Input amplifier 110 may be configured in various manners for generating an output current signal. For example, with reference to FIG. 2, a circuit schematic showing further details of an exemplary embodiment of input amplifier 110 is presented. Amplifier 110 is a buffer configured to convert an input voltage signal to an output current signal from an input voltage signal. In an exemplary embodiment, amplifier 110 comprises an input stage, an output stage, a current supply stage, and a load stage. The input signal flows through capacitor 201 into the input stage comprising transistors 202 and 204, biased by transistor 230, transistors 206 and 208 acting as the load stage. The signal then propagates to the output stage, comprising transistors 216, 218, 222, and 224 and culminating in a voltage node 250 coupled to output port 111. Transistors 212, 214, 226, and 234 are configured to provide a current mirror function to convert the voltage signal into a current signal. Current source 240 serves to produce an overall bias for the amplifier.
In certain embodiments, amplifiers 110 and 112 would be identical. However, there are various configurations that are possible for amplifiers 110 and 112. For example, FIG. 3 presents the internal structure of an exemplary amplifier 112 in another embodiment of the present invention. In an exemplary embodiment, amplifier 112 comprises an input stage, an output stage, a current supply stage, and a load stage. The input voltage signal flows through capacitor 301 into the input stage comprising transistors 302 and 304, biased by transistor 330, with transistors 306 and 308 acting as load elements. The signal then propagates to the next stage, comprising transistors 316, 318, 320 and 322 and culminating in a voltage node 350 coupled to output port 115. Transistors 312, 314, 324, and 326 are configured to provide a current mirror function to convert the voltage signal into a current signal. A bias voltage applied to line 119 biases current sources 328 and 330.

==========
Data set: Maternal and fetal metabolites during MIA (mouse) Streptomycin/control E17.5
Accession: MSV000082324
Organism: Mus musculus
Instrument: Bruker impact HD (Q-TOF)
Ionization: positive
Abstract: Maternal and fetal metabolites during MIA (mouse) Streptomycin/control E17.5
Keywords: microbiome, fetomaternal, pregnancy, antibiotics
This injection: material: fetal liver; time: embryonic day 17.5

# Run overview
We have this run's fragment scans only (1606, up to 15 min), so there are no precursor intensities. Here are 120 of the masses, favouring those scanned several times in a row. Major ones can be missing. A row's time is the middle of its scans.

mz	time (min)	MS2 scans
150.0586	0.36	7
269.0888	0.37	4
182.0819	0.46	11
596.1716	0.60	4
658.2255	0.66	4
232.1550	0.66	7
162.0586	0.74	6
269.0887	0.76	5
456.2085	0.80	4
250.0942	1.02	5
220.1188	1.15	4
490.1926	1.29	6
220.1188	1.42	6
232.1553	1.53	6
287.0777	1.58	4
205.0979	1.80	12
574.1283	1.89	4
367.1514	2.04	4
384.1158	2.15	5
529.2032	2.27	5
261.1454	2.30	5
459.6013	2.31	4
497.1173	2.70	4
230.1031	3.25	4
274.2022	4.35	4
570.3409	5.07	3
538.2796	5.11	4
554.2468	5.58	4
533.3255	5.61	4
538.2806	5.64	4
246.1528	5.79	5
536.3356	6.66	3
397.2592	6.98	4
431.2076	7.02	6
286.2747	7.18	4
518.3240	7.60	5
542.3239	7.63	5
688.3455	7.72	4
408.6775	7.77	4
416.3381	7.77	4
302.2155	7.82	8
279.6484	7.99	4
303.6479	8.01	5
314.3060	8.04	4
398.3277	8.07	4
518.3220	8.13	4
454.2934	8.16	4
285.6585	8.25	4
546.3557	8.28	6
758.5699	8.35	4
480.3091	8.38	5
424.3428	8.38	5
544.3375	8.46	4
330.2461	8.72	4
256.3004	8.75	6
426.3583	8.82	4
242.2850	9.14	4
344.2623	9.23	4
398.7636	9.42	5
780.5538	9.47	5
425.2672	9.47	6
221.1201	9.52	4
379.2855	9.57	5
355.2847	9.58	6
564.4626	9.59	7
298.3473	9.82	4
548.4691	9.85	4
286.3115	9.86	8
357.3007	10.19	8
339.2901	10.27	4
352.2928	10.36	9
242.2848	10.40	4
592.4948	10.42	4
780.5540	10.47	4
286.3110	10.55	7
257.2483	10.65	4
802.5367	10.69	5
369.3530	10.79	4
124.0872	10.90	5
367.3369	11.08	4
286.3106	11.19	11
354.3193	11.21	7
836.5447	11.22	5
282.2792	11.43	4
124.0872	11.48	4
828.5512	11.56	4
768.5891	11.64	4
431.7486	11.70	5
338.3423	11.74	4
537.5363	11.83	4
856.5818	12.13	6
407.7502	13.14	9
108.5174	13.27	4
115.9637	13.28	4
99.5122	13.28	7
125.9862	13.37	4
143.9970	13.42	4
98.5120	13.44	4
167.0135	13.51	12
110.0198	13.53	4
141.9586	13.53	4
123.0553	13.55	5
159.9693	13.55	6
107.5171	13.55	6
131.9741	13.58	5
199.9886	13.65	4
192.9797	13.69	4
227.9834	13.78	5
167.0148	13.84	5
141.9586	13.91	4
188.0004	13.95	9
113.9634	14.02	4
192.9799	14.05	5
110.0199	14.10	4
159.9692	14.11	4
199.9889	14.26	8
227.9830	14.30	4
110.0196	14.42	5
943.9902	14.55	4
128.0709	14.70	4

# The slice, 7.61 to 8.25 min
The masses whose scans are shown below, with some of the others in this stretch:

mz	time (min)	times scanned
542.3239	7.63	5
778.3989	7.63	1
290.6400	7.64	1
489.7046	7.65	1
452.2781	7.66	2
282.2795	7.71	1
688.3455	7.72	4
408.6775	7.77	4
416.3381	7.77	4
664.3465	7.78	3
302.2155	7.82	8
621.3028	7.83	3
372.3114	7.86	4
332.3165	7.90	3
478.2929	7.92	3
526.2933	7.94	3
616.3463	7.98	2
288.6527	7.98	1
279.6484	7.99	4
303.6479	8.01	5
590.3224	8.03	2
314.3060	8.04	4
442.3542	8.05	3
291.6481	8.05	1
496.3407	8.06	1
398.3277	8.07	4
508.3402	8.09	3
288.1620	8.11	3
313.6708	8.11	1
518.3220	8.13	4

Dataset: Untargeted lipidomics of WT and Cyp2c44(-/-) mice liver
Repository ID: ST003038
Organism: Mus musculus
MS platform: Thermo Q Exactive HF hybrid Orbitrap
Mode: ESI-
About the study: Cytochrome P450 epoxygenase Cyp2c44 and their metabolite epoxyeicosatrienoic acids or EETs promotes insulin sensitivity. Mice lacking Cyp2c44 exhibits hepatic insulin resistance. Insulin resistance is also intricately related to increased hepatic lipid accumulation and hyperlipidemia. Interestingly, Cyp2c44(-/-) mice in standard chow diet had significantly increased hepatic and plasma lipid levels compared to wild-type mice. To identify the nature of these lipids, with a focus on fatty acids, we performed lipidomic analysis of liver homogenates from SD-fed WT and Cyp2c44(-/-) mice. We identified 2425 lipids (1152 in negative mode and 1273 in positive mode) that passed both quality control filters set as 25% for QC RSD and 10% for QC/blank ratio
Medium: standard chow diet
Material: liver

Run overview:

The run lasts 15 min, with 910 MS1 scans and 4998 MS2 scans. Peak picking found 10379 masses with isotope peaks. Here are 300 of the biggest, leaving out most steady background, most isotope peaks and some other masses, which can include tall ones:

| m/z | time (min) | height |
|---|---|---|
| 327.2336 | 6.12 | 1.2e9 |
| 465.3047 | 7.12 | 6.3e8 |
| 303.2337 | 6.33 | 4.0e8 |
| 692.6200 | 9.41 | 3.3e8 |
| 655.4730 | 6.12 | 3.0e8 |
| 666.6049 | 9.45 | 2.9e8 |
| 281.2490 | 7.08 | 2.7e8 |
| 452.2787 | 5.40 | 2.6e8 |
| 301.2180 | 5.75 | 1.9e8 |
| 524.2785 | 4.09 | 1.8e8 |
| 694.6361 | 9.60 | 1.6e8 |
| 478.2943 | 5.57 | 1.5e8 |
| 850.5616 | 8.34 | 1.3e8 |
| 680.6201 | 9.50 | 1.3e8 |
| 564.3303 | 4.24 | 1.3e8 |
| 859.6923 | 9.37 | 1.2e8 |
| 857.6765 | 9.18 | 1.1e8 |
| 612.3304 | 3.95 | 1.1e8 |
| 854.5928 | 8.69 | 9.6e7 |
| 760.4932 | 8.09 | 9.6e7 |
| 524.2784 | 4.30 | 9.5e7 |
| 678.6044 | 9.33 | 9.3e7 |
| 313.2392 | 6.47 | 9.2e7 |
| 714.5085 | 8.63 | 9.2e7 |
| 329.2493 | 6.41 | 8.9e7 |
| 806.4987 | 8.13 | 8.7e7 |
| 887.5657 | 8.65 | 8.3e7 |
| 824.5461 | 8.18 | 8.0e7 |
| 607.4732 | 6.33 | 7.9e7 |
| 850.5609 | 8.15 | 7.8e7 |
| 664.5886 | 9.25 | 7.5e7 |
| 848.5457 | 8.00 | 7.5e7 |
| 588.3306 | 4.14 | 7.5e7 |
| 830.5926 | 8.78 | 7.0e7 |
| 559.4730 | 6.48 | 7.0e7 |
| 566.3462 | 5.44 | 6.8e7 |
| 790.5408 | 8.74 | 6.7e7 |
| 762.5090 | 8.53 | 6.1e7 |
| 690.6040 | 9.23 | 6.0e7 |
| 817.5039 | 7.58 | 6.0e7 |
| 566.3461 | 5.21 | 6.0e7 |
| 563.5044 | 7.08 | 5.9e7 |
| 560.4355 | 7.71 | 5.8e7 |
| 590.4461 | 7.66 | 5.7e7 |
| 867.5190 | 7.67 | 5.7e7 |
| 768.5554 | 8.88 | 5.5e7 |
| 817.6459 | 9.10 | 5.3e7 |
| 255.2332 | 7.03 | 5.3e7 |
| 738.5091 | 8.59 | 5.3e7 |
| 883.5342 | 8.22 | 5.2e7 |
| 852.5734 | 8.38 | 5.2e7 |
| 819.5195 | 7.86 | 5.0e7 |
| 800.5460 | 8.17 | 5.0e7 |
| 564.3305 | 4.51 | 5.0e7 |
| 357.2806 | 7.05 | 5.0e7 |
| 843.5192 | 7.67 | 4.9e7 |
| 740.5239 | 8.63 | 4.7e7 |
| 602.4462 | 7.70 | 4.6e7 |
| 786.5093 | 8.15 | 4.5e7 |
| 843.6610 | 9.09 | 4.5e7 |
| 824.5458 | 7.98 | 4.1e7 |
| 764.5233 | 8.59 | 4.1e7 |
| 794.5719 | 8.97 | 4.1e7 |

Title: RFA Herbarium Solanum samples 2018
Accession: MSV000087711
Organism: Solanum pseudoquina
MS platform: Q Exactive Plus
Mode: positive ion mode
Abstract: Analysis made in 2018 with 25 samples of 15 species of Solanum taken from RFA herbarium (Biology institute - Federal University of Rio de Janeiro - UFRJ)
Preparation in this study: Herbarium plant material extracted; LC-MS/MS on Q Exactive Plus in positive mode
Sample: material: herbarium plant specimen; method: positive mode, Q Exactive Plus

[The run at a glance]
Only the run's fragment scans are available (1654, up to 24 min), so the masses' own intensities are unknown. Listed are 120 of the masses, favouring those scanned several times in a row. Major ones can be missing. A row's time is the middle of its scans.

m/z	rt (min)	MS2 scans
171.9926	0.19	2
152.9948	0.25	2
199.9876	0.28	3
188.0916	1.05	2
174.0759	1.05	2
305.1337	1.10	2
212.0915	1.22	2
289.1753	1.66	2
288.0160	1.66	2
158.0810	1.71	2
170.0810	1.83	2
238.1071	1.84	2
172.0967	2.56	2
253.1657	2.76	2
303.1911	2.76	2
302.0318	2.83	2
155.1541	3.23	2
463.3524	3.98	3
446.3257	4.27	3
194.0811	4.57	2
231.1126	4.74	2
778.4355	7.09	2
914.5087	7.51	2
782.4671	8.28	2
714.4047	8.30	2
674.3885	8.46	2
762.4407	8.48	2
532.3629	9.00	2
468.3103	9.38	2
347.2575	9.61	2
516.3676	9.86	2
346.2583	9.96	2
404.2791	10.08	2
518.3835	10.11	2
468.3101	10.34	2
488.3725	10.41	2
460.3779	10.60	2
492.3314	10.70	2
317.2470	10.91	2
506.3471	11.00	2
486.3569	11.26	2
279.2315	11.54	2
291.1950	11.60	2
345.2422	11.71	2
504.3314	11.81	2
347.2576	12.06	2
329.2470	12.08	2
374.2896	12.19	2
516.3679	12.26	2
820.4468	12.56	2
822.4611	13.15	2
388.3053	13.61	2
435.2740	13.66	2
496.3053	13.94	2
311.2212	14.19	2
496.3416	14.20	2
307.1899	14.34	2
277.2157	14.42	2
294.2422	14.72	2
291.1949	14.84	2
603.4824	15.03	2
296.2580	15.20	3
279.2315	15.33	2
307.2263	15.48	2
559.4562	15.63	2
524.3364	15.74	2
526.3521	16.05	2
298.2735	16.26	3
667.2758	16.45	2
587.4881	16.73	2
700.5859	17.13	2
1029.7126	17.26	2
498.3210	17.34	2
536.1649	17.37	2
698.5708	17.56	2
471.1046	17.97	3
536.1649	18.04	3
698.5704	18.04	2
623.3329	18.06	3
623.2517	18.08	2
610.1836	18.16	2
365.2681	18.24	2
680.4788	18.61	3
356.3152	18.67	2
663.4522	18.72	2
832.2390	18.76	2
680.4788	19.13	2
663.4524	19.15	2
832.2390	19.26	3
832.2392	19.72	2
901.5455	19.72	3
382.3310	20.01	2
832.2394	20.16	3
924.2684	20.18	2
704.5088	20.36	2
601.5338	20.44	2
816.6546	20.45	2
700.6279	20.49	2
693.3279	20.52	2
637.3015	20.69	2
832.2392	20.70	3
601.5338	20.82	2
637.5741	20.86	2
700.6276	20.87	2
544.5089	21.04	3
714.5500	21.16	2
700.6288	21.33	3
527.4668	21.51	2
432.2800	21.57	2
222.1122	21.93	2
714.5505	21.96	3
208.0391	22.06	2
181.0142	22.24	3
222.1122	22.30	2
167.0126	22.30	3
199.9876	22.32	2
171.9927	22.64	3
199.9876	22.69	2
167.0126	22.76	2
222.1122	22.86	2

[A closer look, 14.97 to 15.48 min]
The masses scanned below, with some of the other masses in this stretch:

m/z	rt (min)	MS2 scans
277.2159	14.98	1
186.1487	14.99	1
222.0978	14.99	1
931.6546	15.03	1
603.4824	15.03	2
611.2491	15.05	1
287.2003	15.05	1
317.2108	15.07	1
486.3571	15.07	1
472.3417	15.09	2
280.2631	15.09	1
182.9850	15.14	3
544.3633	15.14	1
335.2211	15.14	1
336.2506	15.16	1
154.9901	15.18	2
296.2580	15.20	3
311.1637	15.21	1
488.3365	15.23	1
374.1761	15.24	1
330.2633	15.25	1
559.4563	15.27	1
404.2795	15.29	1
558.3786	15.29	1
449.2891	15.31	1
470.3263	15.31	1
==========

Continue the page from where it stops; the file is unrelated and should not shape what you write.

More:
With reference again to FIG. 1, the current flowing through resistor 114 can be expressed as the difference in voltage from ports 111 and 115, i.e., from node 250 and node 350, divided by the value of resistor Rs (114). The positive output current is input into amplifier 116 while the negative output current is input into amplifier 118. The voltage at the output of amplifier 116 can thus be expressed as the product of (V1-V2) and (Rf/Rs), where V1 is the voltage at port 111, V2 is the voltage at port 115, Rf is the resistance of resistor 120 (in ohms), and Rs is the resistance of resistor 114. The voltage at the output of amplifier 118 is approximately equal, but of opposite polarity to the output voltage of amplifier 116.
The gain of the amplifier 100 is thus inversely proportional to the resistance of resistor 114. It would be desirable to have the resistance of resistor 114 be adjustable such that the gain of the amplifier could be adjusted.
Thus, in accordance with another embodiment of the present invention, resistor 114 comprises dynamically adjustable configuration. For example, such a dynamically adjustable resistor can be a logarithmically controlled resistive attenuator having a single series resistive element coupled between two conductors (input and output) and a plurality of parallel resistive elements each having a terminal coupled to the output conductor. Through the use of various control signals, a resistance that varies logarithmically based on input signals is produced. Thus, the gain of amplifier 100 can be adjusted through the programming of resistor 114.
Such a configuration can be constructed through the use of one or more metal oxide field effect transistors (“MOSFETs”). A MOSFET can function as a voltage controlled switch and/or as a voltage controlled resistor, so it is intended that a particular MOSFET can function as either and/or both.
With reference now to FIG. 5, a schematic circuit diagram of an exemplary configuration of resistor 114 of the present invention is presented. One resistor 500 is connected between terminal 11 and terminal 12. A plurality of parallel transistors, for example, transistors 501, 502, 503, 504, 505, and 506, are each connected directly to terminal 11 and to terminal 12. Each pair of transistors may be termed a transistor pair. For example, transistors 501 and 502 comprise a transistor pair that represents a resistive element. The gates of transistors 501, 502, 503, 504, 505, and 506 are respectively connected to receive the sequential control voltages 508, 510, 512, 514, 516, and 518. It should be understood that any number of transistors may be used to implement this function.